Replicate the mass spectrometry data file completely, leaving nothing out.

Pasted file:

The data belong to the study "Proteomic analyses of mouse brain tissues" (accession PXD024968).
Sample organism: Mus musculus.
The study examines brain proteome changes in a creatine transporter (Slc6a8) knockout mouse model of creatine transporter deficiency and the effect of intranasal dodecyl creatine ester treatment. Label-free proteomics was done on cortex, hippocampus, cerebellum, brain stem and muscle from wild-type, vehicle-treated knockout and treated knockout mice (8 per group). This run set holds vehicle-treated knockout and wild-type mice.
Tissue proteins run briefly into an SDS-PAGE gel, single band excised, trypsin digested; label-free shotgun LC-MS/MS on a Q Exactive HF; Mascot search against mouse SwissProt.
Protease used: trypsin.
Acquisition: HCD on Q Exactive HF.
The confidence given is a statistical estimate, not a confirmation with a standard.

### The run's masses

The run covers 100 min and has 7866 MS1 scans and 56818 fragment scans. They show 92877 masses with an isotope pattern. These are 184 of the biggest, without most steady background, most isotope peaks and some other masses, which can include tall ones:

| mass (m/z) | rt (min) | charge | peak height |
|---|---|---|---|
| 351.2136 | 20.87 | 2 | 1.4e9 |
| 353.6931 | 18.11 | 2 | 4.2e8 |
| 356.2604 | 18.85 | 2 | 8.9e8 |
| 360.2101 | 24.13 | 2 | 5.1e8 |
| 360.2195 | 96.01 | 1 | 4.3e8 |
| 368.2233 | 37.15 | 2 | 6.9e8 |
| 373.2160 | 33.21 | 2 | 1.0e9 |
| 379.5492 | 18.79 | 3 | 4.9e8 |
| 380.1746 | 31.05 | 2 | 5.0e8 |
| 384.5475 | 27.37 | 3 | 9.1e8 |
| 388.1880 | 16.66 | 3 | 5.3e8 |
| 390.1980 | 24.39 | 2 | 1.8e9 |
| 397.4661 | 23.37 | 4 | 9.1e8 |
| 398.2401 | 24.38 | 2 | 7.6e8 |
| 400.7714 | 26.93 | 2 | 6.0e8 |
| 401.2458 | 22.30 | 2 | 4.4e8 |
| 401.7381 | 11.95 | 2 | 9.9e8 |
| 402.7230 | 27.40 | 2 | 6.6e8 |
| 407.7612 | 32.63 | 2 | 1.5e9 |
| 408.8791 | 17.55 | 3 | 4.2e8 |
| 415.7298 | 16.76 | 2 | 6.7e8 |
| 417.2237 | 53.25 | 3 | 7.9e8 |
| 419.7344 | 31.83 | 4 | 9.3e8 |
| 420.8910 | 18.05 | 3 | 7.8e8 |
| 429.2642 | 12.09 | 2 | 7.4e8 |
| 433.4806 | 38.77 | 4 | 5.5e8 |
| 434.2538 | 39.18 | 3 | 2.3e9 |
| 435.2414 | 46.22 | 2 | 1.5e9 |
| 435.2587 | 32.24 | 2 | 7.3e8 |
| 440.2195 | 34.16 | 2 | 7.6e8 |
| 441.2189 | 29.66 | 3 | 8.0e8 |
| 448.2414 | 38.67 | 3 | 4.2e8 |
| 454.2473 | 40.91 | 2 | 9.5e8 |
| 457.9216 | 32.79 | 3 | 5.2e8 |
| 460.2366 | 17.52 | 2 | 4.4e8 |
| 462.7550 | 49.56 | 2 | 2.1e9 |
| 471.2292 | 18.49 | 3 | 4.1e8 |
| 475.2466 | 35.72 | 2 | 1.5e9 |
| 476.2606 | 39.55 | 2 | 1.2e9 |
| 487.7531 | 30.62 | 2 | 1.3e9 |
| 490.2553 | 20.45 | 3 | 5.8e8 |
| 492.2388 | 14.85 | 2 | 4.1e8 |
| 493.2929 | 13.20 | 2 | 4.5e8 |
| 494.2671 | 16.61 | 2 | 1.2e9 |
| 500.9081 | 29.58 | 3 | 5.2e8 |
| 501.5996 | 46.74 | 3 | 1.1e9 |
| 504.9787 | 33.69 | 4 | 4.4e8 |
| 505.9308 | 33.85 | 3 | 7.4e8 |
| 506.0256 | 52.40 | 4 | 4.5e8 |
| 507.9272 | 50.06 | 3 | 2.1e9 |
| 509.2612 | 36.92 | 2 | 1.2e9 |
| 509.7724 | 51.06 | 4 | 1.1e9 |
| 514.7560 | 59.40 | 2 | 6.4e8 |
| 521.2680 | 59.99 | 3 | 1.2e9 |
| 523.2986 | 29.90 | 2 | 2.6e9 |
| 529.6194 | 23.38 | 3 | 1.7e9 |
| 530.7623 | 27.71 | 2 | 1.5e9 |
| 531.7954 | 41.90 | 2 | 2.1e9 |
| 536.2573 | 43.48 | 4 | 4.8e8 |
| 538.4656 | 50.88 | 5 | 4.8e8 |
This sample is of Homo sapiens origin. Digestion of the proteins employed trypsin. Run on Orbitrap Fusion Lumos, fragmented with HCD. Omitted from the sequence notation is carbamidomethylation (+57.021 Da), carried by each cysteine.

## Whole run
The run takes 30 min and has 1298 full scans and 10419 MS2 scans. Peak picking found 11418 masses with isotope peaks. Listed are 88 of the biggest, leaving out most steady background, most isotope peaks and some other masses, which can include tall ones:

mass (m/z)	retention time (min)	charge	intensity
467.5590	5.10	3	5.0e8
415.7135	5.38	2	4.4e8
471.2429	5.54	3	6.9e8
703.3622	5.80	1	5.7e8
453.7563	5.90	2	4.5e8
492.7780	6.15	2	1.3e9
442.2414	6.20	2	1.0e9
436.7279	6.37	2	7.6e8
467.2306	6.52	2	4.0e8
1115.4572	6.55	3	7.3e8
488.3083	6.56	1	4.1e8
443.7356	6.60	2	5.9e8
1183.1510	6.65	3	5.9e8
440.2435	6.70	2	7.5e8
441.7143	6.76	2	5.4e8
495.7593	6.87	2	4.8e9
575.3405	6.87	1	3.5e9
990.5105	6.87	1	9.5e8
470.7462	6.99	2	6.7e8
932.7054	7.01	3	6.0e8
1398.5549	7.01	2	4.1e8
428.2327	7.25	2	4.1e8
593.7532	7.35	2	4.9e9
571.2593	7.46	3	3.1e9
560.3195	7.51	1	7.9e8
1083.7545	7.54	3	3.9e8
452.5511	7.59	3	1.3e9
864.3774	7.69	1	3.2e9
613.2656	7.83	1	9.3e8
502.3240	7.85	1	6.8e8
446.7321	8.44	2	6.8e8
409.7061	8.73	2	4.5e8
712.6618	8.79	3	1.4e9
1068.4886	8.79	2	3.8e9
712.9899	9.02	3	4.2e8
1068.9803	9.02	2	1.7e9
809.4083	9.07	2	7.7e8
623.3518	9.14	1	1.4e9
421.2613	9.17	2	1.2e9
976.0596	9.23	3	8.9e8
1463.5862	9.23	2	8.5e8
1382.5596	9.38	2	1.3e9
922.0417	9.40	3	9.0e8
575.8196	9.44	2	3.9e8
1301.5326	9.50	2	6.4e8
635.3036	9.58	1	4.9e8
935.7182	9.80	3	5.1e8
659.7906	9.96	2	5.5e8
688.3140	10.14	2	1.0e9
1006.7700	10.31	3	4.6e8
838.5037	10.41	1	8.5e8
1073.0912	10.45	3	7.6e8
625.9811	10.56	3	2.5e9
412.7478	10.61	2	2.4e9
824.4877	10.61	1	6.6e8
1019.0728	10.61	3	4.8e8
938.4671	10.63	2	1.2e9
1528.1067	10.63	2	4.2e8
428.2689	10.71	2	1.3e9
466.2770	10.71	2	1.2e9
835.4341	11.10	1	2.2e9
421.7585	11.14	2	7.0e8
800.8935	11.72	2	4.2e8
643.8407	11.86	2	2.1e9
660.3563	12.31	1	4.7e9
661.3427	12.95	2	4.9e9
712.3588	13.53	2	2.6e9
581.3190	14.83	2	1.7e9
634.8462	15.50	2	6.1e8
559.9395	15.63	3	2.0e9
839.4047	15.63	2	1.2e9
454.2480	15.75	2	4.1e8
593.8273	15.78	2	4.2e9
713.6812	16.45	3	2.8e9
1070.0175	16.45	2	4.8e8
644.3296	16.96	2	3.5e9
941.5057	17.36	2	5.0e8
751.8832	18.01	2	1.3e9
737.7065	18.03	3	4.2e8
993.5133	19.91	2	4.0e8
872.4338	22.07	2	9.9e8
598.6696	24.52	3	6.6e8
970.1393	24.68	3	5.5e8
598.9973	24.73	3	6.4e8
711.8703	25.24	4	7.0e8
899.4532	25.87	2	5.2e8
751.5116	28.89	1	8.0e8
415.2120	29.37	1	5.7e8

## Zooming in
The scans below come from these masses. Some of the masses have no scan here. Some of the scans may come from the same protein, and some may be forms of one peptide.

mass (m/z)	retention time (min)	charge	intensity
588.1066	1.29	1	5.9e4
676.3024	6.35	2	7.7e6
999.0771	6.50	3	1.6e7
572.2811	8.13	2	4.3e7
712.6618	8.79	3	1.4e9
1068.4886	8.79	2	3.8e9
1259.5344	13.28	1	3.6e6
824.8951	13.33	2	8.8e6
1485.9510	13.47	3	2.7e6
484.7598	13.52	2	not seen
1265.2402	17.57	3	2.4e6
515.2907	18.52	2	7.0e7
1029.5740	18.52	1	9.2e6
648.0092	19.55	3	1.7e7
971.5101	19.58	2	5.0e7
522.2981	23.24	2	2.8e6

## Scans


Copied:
The data belong to the study "Proteomic analyses of mouse brain tissues" (accession PXD024968).
Sample organism: Mus musculus.
The study examines brain proteome changes in a creatine transporter (Slc6a8) knockout mouse model of creatine transporter deficiency and the effect of intranasal dodecyl creatine ester treatment. Label-free proteomics was done on cortex, hippocampus, cerebellum, brain stem and muscle from wild-type, vehicle-treated knockout and treated knockout mice (8 per group). This run set holds vehicle-treated knockout and wild-type mice.
Tissue proteins run briefly into an SDS-PAGE gel, single band excised, trypsin digested; label-free shotgun LC-MS/MS on a Q Exactive HF; Mascot search against mouse SwissProt.
Protease used: trypsin.
Acquisition: HCD on Q Exactive HF.
The confidence given is a statistical estimate, not a confirmation with a standard.

### The run's masses

The run covers 100 min and has 7866 MS1 scans and 56818 fragment scans. They show 92877 masses with an isotope pattern. These are 184 of the biggest, without most steady background, most isotope peaks and some other masses, which can include tall ones:

| mass (m/z) | rt (min) | charge | peak height |
|---|---|---|---|
| 351.2136 | 20.87 | 2 | 1.4e9 |
| 353.6931 | 18.11 | 2 | 4.2e8 |
| 356.2604 | 18.85 | 2 | 8.9e8 |
| 360.2101 | 24.13 | 2 | 5.1e8 |
| 360.2195 | 96.01 | 1 | 4.3e8 |
| 368.2233 | 37.15 | 2 | 6.9e8 |
| 373.2160 | 33.21 | 2 | 1.0e9 |
| 379.5492 | 18.79 | 3 | 4.9e8 |
| 380.1746 | 31.05 | 2 | 5.0e8 |
| 384.5475 | 27.37 | 3 | 9.1e8 |
| 388.1880 | 16.66 | 3 | 5.3e8 |
| 390.1980 | 24.39 | 2 | 1.8e9 |
| 397.4661 | 23.37 | 4 | 9.1e8 |
| 398.2401 | 24.38 | 2 | 7.6e8 |
| 400.7714 | 26.93 | 2 | 6.0e8 |
| 401.2458 | 22.30 | 2 | 4.4e8 |
| 401.7381 | 11.95 | 2 | 9.9e8 |
| 402.7230 | 27.40 | 2 | 6.6e8 |
| 407.7612 | 32.63 | 2 | 1.5e9 |
| 408.8791 | 17.55 | 3 | 4.2e8 |
| 415.7298 | 16.76 | 2 | 6.7e8 |
| 417.2237 | 53.25 | 3 | 7.9e8 |
| 419.7344 | 31.83 | 4 | 9.3e8 |
| 420.8910 | 18.05 | 3 | 7.8e8 |
| 429.2642 | 12.09 | 2 | 7.4e8 |
| 433.4806 | 38.77 | 4 | 5.5e8 |
| 434.2538 | 39.18 | 3 | 2.3e9 |
| 435.2414 | 46.22 | 2 | 1.5e9 |
| 435.2587 | 32.24 | 2 | 7.3e8 |
| 440.2195 | 34.16 | 2 | 7.6e8 |
| 441.2189 | 29.66 | 3 | 8.0e8 |
| 448.2414 | 38.67 | 3 | 4.2e8 |
| 454.2473 | 40.91 | 2 | 9.5e8 |
| 457.9216 | 32.79 | 3 | 5.2e8 |
| 460.2366 | 17.52 | 2 | 4.4e8 |
| 462.7550 | 49.56 | 2 | 2.1e9 |
| 471.2292 | 18.49 | 3 | 4.1e8 |
| 475.2466 | 35.72 | 2 | 1.5e9 |
| 476.2606 | 39.55 | 2 | 1.2e9 |
| 487.7531 | 30.62 | 2 | 1.3e9 |
| 490.2553 | 20.45 | 3 | 5.8e8 |
| 492.2388 | 14.85 | 2 | 4.1e8 |
| 493.2929 | 13.20 | 2 | 4.5e8 |
| 494.2671 | 16.61 | 2 | 1.2e9 |
| 500.9081 | 29.58 | 3 | 5.2e8 |
| 501.5996 | 46.74 | 3 | 1.1e9 |
| 504.9787 | 33.69 | 4 | 4.4e8 |
| 505.9308 | 33.85 | 3 | 7.4e8 |
| 506.0256 | 52.40 | 4 | 4.5e8 |
| 507.9272 | 50.06 | 3 | 2.1e9 |
| 509.2612 | 36.92 | 2 | 1.2e9 |
| 509.7724 | 51.06 | 4 | 1.1e9 |
| 514.7560 | 59.40 | 2 | 6.4e8 |
| 521.2680 | 59.99 | 3 | 1.2e9 |
| 523.2986 | 29.90 | 2 | 2.6e9 |
| 529.6194 | 23.38 | 3 | 1.7e9 |
| 530.7623 | 27.71 | 2 | 1.5e9 |
| 531.7954 | 41.90 | 2 | 2.1e9 |
| 536.2573 | 43.48 | 4 | 4.8e8 |
| 538.4656 | 50.88 | 5 | 4.8e8 |
This sample is of Homo sapiens origin. Digestion of the proteins employed trypsin. Run on Orbitrap Fusion Lumos, fragmented with HCD. Omitted from the sequence notation is carbamidomethylation (+57.021 Da), carried by each cysteine.

## Whole run
The run takes 30 min and has 1298 full scans and 10419 MS2 scans. Peak picking found 11418 masses with isotope peaks. Listed are 88 of the biggest, leaving out most steady background, most isotope peaks and some other masses, which can include tall ones:

mass (m/z)	retention time (min)	charge	intensity
467.5590	5.10	3	5.0e8
415.7135	5.38	2	4.4e8
471.2429	5.54	3	6.9e8
703.3622	5.80	1	5.7e8
453.7563	5.90	2	4.5e8
492.7780	6.15	2	1.3e9
442.2414	6.20	2	1.0e9
436.7279	6.37	2	7.6e8
467.2306	6.52	2	4.0e8
1115.4572	6.55	3	7.3e8
488.3083	6.56	1	4.1e8
443.7356	6.60	2	5.9e8
1183.1510	6.65	3	5.9e8
440.2435	6.70	2	7.5e8
441.7143	6.76	2	5.4e8
495.7593	6.87	2	4.8e9
575.3405	6.87	1	3.5e9
990.5105	6.87	1	9.5e8
470.7462	6.99	2	6.7e8
932.7054	7.01	3	6.0e8
1398.5549	7.01	2	4.1e8
428.2327	7.25	2	4.1e8
593.7532	7.35	2	4.9e9
571.2593	7.46	3	3.1e9
560.3195	7.51	1	7.9e8
1083.7545	7.54	3	3.9e8
452.5511	7.59	3	1.3e9
864.3774	7.69	1	3.2e9
613.2656	7.83	1	9.3e8
502.3240	7.85	1	6.8e8
446.7321	8.44	2	6.8e8
409.7061	8.73	2	4.5e8
712.6618	8.79	3	1.4e9
1068.4886	8.79	2	3.8e9
712.9899	9.02	3	4.2e8
1068.9803	9.02	2	1.7e9
809.4083	9.07	2	7.7e8
623.3518	9.14	1	1.4e9
421.2613	9.17	2	1.2e9
976.0596	9.23	3	8.9e8
1463.5862	9.23	2	8.5e8
1382.5596	9.38	2	1.3e9
922.0417	9.40	3	9.0e8
575.8196	9.44	2	3.9e8
1301.5326	9.50	2	6.4e8
635.3036	9.58	1	4.9e8
935.7182	9.80	3	5.1e8
659.7906	9.96	2	5.5e8
688.3140	10.14	2	1.0e9
1006.7700	10.31	3	4.6e8
838.5037	10.41	1	8.5e8
1073.0912	10.45	3	7.6e8
625.9811	10.56	3	2.5e9
412.7478	10.61	2	2.4e9
824.4877	10.61	1	6.6e8
1019.0728	10.61	3	4.8e8
938.4671	10.63	2	1.2e9
1528.1067	10.63	2	4.2e8
428.2689	10.71	2	1.3e9
466.2770	10.71	2	1.2e9
835.4341	11.10	1	2.2e9
421.7585	11.14	2	7.0e8
800.8935	11.72	2	4.2e8
643.8407	11.86	2	2.1e9
660.3563	12.31	1	4.7e9
661.3427	12.95	2	4.9e9
712.3588	13.53	2	2.6e9
581.3190	14.83	2	1.7e9
634.8462	15.50	2	6.1e8
559.9395	15.63	3	2.0e9
839.4047	15.63	2	1.2e9
454.2480	15.75	2	4.1e8
593.8273	15.78	2	4.2e9
713.6812	16.45	3	2.8e9
1070.0175	16.45	2	4.8e8
644.3296	16.96	2	3.5e9
941.5057	17.36	2	5.0e8
751.8832	18.01	2	1.3e9
737.7065	18.03	3	4.2e8
993.5133	19.91	2	4.0e8
872.4338	22.07	2	9.9e8
598.6696	24.52	3	6.6e8
970.1393	24.68	3	5.5e8
598.9973	24.73	3	6.4e8
711.8703	25.24	4	7.0e8
899.4532	25.87	2	5.2e8
751.5116	28.89	1	8.0e8
415.2120	29.37	1	5.7e8

## Zooming in
The scans below come from these masses. Some of the masses have no scan here. Some of the scans may come from the same protein, and some may be forms of one peptide.

mass (m/z)	retention time (min)	charge	intensity
588.1066	1.29	1	5.9e4
676.3024	6.35	2	7.7e6
999.0771	6.50	3	1.6e7
572.2811	8.13	2	4.3e7
712.6618	8.79	3	1.4e9
1068.4886	8.79	2	3.8e9
1259.5344	13.28	1	3.6e6
824.8951	13.33	2	8.8e6
1485.9510	13.47	3	2.7e6
484.7598	13.52	2	not seen
1265.2402	17.57	3	2.4e6
515.2907	18.52	2	7.0e7
1029.5740	18.52	1	9.2e6
648.0092	19.55	3	1.7e7
971.5101	19.58	2	5.0e7
522.2981	23.24	2	2.8e6

## Scans